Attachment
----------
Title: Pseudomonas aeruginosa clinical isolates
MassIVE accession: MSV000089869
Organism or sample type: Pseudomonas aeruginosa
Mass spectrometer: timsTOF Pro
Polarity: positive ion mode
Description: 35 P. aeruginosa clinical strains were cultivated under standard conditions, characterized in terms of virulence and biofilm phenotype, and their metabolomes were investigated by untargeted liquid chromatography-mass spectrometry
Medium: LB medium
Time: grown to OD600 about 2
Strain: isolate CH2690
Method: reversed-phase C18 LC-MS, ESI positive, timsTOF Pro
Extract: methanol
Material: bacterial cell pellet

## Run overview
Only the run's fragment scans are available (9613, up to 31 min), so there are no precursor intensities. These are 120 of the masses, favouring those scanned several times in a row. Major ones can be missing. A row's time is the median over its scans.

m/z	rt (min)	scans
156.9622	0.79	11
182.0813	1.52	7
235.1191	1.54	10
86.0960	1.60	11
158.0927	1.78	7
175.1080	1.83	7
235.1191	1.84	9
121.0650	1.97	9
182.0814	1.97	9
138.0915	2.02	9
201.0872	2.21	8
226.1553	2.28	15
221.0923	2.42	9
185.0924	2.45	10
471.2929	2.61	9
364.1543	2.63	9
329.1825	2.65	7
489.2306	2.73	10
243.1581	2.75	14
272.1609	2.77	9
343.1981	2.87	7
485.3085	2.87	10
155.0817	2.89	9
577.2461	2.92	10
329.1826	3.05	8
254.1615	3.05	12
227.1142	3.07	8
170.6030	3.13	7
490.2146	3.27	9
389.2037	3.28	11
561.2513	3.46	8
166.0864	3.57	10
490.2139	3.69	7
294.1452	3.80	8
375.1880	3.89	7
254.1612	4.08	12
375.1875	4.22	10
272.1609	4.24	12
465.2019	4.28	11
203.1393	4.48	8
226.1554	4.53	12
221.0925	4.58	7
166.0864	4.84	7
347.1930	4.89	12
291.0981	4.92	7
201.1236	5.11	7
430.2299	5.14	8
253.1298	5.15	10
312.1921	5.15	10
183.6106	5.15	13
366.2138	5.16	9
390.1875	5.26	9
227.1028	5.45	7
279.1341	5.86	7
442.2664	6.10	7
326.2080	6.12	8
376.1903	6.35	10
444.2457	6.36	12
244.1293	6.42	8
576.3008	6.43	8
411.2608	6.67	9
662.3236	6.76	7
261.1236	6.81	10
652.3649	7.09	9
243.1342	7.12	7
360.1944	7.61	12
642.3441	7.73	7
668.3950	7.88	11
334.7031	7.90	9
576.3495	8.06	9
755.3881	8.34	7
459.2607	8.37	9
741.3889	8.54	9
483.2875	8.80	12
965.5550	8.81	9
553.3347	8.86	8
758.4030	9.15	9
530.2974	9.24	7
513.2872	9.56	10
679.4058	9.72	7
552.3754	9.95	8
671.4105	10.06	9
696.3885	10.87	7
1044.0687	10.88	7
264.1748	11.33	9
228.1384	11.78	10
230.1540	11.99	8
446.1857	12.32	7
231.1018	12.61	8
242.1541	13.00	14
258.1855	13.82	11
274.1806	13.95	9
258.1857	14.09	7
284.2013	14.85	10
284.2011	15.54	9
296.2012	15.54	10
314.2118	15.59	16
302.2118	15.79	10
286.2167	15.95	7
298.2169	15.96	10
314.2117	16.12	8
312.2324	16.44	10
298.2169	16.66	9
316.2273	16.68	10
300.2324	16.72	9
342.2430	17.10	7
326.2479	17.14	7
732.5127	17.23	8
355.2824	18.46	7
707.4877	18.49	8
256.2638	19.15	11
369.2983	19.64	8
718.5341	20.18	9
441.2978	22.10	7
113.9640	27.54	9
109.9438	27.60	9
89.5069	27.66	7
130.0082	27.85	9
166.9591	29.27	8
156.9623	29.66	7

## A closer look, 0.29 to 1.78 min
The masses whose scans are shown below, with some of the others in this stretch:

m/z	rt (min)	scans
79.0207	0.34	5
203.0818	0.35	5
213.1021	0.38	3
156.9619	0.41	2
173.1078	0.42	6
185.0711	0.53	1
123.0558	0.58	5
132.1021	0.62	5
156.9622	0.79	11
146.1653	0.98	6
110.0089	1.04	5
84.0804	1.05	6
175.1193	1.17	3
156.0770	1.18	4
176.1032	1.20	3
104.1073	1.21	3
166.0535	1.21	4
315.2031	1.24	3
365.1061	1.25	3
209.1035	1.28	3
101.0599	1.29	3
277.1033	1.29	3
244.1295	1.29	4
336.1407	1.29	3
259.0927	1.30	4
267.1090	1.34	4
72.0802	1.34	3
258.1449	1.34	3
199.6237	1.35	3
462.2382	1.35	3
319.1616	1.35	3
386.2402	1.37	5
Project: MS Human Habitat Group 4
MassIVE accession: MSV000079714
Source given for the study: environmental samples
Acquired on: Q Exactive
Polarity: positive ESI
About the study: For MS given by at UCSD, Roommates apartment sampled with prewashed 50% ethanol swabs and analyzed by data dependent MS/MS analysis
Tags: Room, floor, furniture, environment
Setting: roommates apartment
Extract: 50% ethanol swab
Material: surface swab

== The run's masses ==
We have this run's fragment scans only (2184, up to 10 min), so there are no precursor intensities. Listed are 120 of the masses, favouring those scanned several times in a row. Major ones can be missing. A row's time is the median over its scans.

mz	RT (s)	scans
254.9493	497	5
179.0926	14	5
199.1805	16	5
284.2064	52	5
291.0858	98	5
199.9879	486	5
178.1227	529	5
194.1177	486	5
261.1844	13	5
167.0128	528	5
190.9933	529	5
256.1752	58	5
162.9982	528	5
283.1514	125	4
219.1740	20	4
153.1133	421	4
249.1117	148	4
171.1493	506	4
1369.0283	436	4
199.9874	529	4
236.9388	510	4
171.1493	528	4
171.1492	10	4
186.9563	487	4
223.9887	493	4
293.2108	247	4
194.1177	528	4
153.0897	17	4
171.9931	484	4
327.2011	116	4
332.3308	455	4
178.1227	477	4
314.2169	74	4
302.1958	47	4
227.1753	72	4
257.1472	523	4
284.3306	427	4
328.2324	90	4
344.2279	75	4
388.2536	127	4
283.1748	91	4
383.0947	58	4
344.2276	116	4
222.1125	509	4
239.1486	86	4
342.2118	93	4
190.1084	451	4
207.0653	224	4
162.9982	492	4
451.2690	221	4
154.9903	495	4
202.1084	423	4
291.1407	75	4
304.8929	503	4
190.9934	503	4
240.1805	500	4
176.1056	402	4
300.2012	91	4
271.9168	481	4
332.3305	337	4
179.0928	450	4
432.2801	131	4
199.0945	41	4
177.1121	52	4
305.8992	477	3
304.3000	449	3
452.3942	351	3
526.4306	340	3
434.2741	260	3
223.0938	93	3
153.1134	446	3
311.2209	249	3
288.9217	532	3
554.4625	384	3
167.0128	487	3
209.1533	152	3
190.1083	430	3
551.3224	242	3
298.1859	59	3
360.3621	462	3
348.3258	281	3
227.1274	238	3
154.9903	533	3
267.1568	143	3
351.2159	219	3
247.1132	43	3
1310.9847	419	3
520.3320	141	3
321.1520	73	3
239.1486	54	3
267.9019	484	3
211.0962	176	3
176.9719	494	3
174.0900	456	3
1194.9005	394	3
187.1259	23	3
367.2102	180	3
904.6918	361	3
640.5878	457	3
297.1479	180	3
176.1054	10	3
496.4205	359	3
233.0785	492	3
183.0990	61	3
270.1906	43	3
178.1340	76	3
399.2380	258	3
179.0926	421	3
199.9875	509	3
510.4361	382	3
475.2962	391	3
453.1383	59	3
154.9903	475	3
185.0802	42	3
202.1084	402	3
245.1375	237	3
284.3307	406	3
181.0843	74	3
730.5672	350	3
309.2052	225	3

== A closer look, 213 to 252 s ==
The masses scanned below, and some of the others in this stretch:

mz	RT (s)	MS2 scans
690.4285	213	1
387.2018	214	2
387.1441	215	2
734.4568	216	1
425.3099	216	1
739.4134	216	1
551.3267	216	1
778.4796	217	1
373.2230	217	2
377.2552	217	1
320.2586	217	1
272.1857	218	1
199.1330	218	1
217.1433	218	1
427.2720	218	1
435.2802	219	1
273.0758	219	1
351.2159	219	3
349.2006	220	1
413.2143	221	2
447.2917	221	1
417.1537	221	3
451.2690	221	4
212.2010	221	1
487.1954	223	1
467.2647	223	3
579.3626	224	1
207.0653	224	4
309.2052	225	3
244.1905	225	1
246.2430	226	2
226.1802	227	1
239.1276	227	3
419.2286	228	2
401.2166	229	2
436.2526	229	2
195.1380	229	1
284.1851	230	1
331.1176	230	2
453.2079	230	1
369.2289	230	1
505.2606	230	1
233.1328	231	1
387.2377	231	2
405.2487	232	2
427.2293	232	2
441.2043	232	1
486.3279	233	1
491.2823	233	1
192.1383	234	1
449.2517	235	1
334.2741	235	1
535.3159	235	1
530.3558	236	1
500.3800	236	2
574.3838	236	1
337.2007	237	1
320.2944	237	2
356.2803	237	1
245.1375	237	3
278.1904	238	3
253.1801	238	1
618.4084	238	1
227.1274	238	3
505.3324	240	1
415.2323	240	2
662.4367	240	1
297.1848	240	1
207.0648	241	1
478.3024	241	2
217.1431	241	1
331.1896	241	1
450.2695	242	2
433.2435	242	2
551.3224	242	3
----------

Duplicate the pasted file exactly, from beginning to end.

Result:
Title: Pseudomonas aeruginosa clinical isolates
MassIVE accession: MSV000089869
Organism or sample type: Pseudomonas aeruginosa
Mass spectrometer: timsTOF Pro
Polarity: positive ion mode
Description: 35 P. aeruginosa clinical strains were cultivated under standard conditions, characterized in terms of virulence and biofilm phenotype, and their metabolomes were investigated by untargeted liquid chromatography-mass spectrometry
Medium: LB medium
Time: grown to OD600 about 2
Strain: isolate CH2690
Method: reversed-phase C18 LC-MS, ESI positive, timsTOF Pro
Extract: methanol
Material: bacterial cell pellet

## Run overview
Only the run's fragment scans are available (9613, up to 31 min), so there are no precursor intensities. These are 120 of the masses, favouring those scanned several times in a row. Major ones can be missing. A row's time is the median over its scans.

m/z	rt (min)	scans
156.9622	0.79	11
182.0813	1.52	7
235.1191	1.54	10
86.0960	1.60	11
158.0927	1.78	7
175.1080	1.83	7
235.1191	1.84	9
121.0650	1.97	9
182.0814	1.97	9
138.0915	2.02	9
201.0872	2.21	8
226.1553	2.28	15
221.0923	2.42	9
185.0924	2.45	10
471.2929	2.61	9
364.1543	2.63	9
329.1825	2.65	7
489.2306	2.73	10
243.1581	2.75	14
272.1609	2.77	9
343.1981	2.87	7
485.3085	2.87	10
155.0817	2.89	9
577.2461	2.92	10
329.1826	3.05	8
254.1615	3.05	12
227.1142	3.07	8
170.6030	3.13	7
490.2146	3.27	9
389.2037	3.28	11
561.2513	3.46	8
166.0864	3.57	10
490.2139	3.69	7
294.1452	3.80	8
375.1880	3.89	7
254.1612	4.08	12
375.1875	4.22	10
272.1609	4.24	12
465.2019	4.28	11
203.1393	4.48	8
226.1554	4.53	12
221.0925	4.58	7
166.0864	4.84	7
347.1930	4.89	12
291.0981	4.92	7
201.1236	5.11	7
430.2299	5.14	8
253.1298	5.15	10
312.1921	5.15	10
183.6106	5.15	13
366.2138	5.16	9
390.1875	5.26	9
227.1028	5.45	7
279.1341	5.86	7
442.2664	6.10	7
326.2080	6.12	8
376.1903	6.35	10
444.2457	6.36	12
244.1293	6.42	8
576.3008	6.43	8
411.2608	6.67	9
662.3236	6.76	7
261.1236	6.81	10
652.3649	7.09	9
243.1342	7.12	7
360.1944	7.61	12
642.3441	7.73	7
668.3950	7.88	11
334.7031	7.90	9
576.3495	8.06	9
755.3881	8.34	7
459.2607	8.37	9
741.3889	8.54	9
483.2875	8.80	12
965.5550	8.81	9
553.3347	8.86	8
758.4030	9.15	9
530.2974	9.24	7
513.2872	9.56	10
679.4058	9.72	7
552.3754	9.95	8
671.4105	10.06	9
696.3885	10.87	7
1044.0687	10.88	7
264.1748	11.33	9
228.1384	11.78	10
230.1540	11.99	8
446.1857	12.32	7
231.1018	12.61	8
242.1541	13.00	14
258.1855	13.82	11
274.1806	13.95	9
258.1857	14.09	7
284.2013	14.85	10
284.2011	15.54	9
296.2012	15.54	10
314.2118	15.59	16
302.2118	15.79	10
286.2167	15.95	7
298.2169	15.96	10
314.2117	16.12	8
312.2324	16.44	10
298.2169	16.66	9
316.2273	16.68	10
300.2324	16.72	9
342.2430	17.10	7
326.2479	17.14	7
732.5127	17.23	8
355.2824	18.46	7
707.4877	18.49	8
256.2638	19.15	11
369.2983	19.64	8
718.5341	20.18	9
441.2978	22.10	7
113.9640	27.54	9
109.9438	27.60	9
89.5069	27.66	7
130.0082	27.85	9
166.9591	29.27	8
156.9623	29.66	7

## A closer look, 0.29 to 1.78 min
The masses whose scans are shown below, with some of the others in this stretch:

m/z	rt (min)	scans
79.0207	0.34	5
203.0818	0.35	5
213.1021	0.38	3
156.9619	0.41	2
173.1078	0.42	6
185.0711	0.53	1
123.0558	0.58	5
132.1021	0.62	5
156.9622	0.79	11
146.1653	0.98	6
110.0089	1.04	5
84.0804	1.05	6
175.1193	1.17	3
156.0770	1.18	4
176.1032	1.20	3
104.1073	1.21	3
166.0535	1.21	4
315.2031	1.24	3
365.1061	1.25	3
209.1035	1.28	3
101.0599	1.29	3
277.1033	1.29	3
244.1295	1.29	4
336.1407	1.29	3
259.0927	1.30	4
267.1090	1.34	4
72.0802	1.34	3
258.1449	1.34	3
199.6237	1.35	3
462.2382	1.35	3
319.1616	1.35	3
386.2402	1.37	5
Project: MS Human Habitat Group 4
MassIVE accession: MSV000079714
Source given for the study: environmental samples
Acquired on: Q Exactive
Polarity: positive ESI
About the study: For MS given by at UCSD, Roommates apartment sampled with prewashed 50% ethanol swabs and analyzed by data dependent MS/MS analysis
Tags: Room, floor, furniture, environment
Setting: roommates apartment
Extract: 50% ethanol swab
Material: surface swab

== The run's masses ==
We have this run's fragment scans only (2184, up to 10 min), so there are no precursor intensities. Listed are 120 of the masses, favouring those scanned several times in a row. Major ones can be missing. A row's time is the median over its scans.

mz	RT (s)	scans
254.9493	497	5
179.0926	14	5
199.1805	16	5
284.2064	52	5
291.0858	98	5
199.9879	486	5
178.1227	529	5
194.1177	486	5
261.1844	13	5
167.0128	528	5
190.9933	529	5
256.1752	58	5
162.9982	528	5
283.1514	125	4
219.1740	20	4
153.1133	421	4
249.1117	148	4
171.1493	506	4
1369.0283	436	4
199.9874	529	4
236.9388	510	4
171.1493	528	4
171.1492	10	4
186.9563	487	4
223.9887	493	4
293.2108	247	4
194.1177	528	4
153.0897	17	4
171.9931	484	4
327.2011	116	4
332.3308	455	4
178.1227	477	4
314.2169	74	4
302.1958	47	4
227.1753	72	4
257.1472	523	4
284.3306	427	4
328.2324	90	4
344.2279	75	4
388.2536	127	4
283.1748	91	4
383.0947	58	4
344.2276	116	4
222.1125	509	4
239.1486	86	4
342.2118	93	4
190.1084	451	4
207.0653	224	4
162.9982	492	4
451.2690	221	4
154.9903	495	4
202.1084	423	4
291.1407	75	4
304.8929	503	4
190.9934	503	4
240.1805	500	4
176.1056	402	4
300.2012	91	4
271.9168	481	4
332.3305	337	4
179.0928	450	4
432.2801	131	4
199.0945	41	4
177.1121	52	4
305.8992	477	3
304.3000	449	3
452.3942	351	3
526.4306	340	3
434.2741	260	3
223.0938	93	3
153.1134	446	3
311.2209	249	3
288.9217	532	3
554.4625	384	3
167.0128	487	3
209.1533	152	3
190.1083	430	3
551.3224	242	3
298.1859	59	3
360.3621	462	3
348.3258	281	3
227.1274	238	3
154.9903	533	3
267.1568	143	3
351.2159	219	3
247.1132	43	3
1310.9847	419	3
520.3320	141	3
321.1520	73	3
239.1486	54	3
267.9019	484	3
211.0962	176	3
176.9719	494	3
174.0900	456	3
1194.9005	394	3
187.1259	23	3
367.2102	180	3
904.6918	361	3
640.5878	457	3
297.1479	180	3
176.1054	10	3
496.4205	359	3
233.0785	492	3
183.0990	61	3
270.1906	43	3
178.1340	76	3
399.2380	258	3
179.0926	421	3
199.9875	509	3
510.4361	382	3
475.2962	391	3
453.1383	59	3
154.9903	475	3
185.0802	42	3
202.1084	402	3
245.1375	237	3
284.3307	406	3
181.0843	74	3
730.5672	350	3
309.2052	225	3

== A closer look, 213 to 252 s ==
The masses scanned below, and some of the others in this stretch:

mz	RT (s)	MS2 scans
690.4285	213	1
387.2018	214	2
387.1441	215	2
734.4568	216	1
425.3099	216	1
739.4134	216	1
551.3267	216	1
778.4796	217	1
373.2230	217	2
377.2552	217	1
320.2586	217	1
272.1857	218	1
199.1330	218	1
217.1433	218	1
427.2720	218	1
435.2802	219	1
273.0758	219	1
351.2159	219	3
349.2006	220	1
413.2143	221	2
447.2917	221	1
417.1537	221	3
451.2690	221	4
212.2010	221	1
487.1954	223	1
467.2647	223	3
579.3626	224	1
207.0653	224	4
309.2052	225	3
244.1905	225	1
246.2430	226	2
226.1802	227	1
239.1276	227	3
419.2286	228	2
401.2166	229	2
436.2526	229	2
195.1380	229	1
284.1851	230	1
331.1176	230	2
453.2079	230	1
369.2289	230	1
505.2606	230	1
233.1328	231	1
387.2377	231	2
405.2487	232	2
427.2293	232	2
441.2043	232	1
486.3279	233	1
491.2823	233	1
192.1383	234	1
449.2517	235	1
334.2741	235	1
535.3159	235	1
530.3558	236	1
500.3800	236	2
574.3838	236	1
337.2007	237	1
320.2944	237	2
356.2803	237	1
245.1375	237	3
278.1904	238	3
253.1801	238	1
618.4084	238	1
227.1274	238	3
505.3324	240	1
415.2323	240	2
662.4367	240	1
297.1848	240	1
207.0648	241	1
478.3024	241	2
217.1431	241	1
331.1896	241	1
450.2695	242	2
433.2435	242	2
551.3224	242	3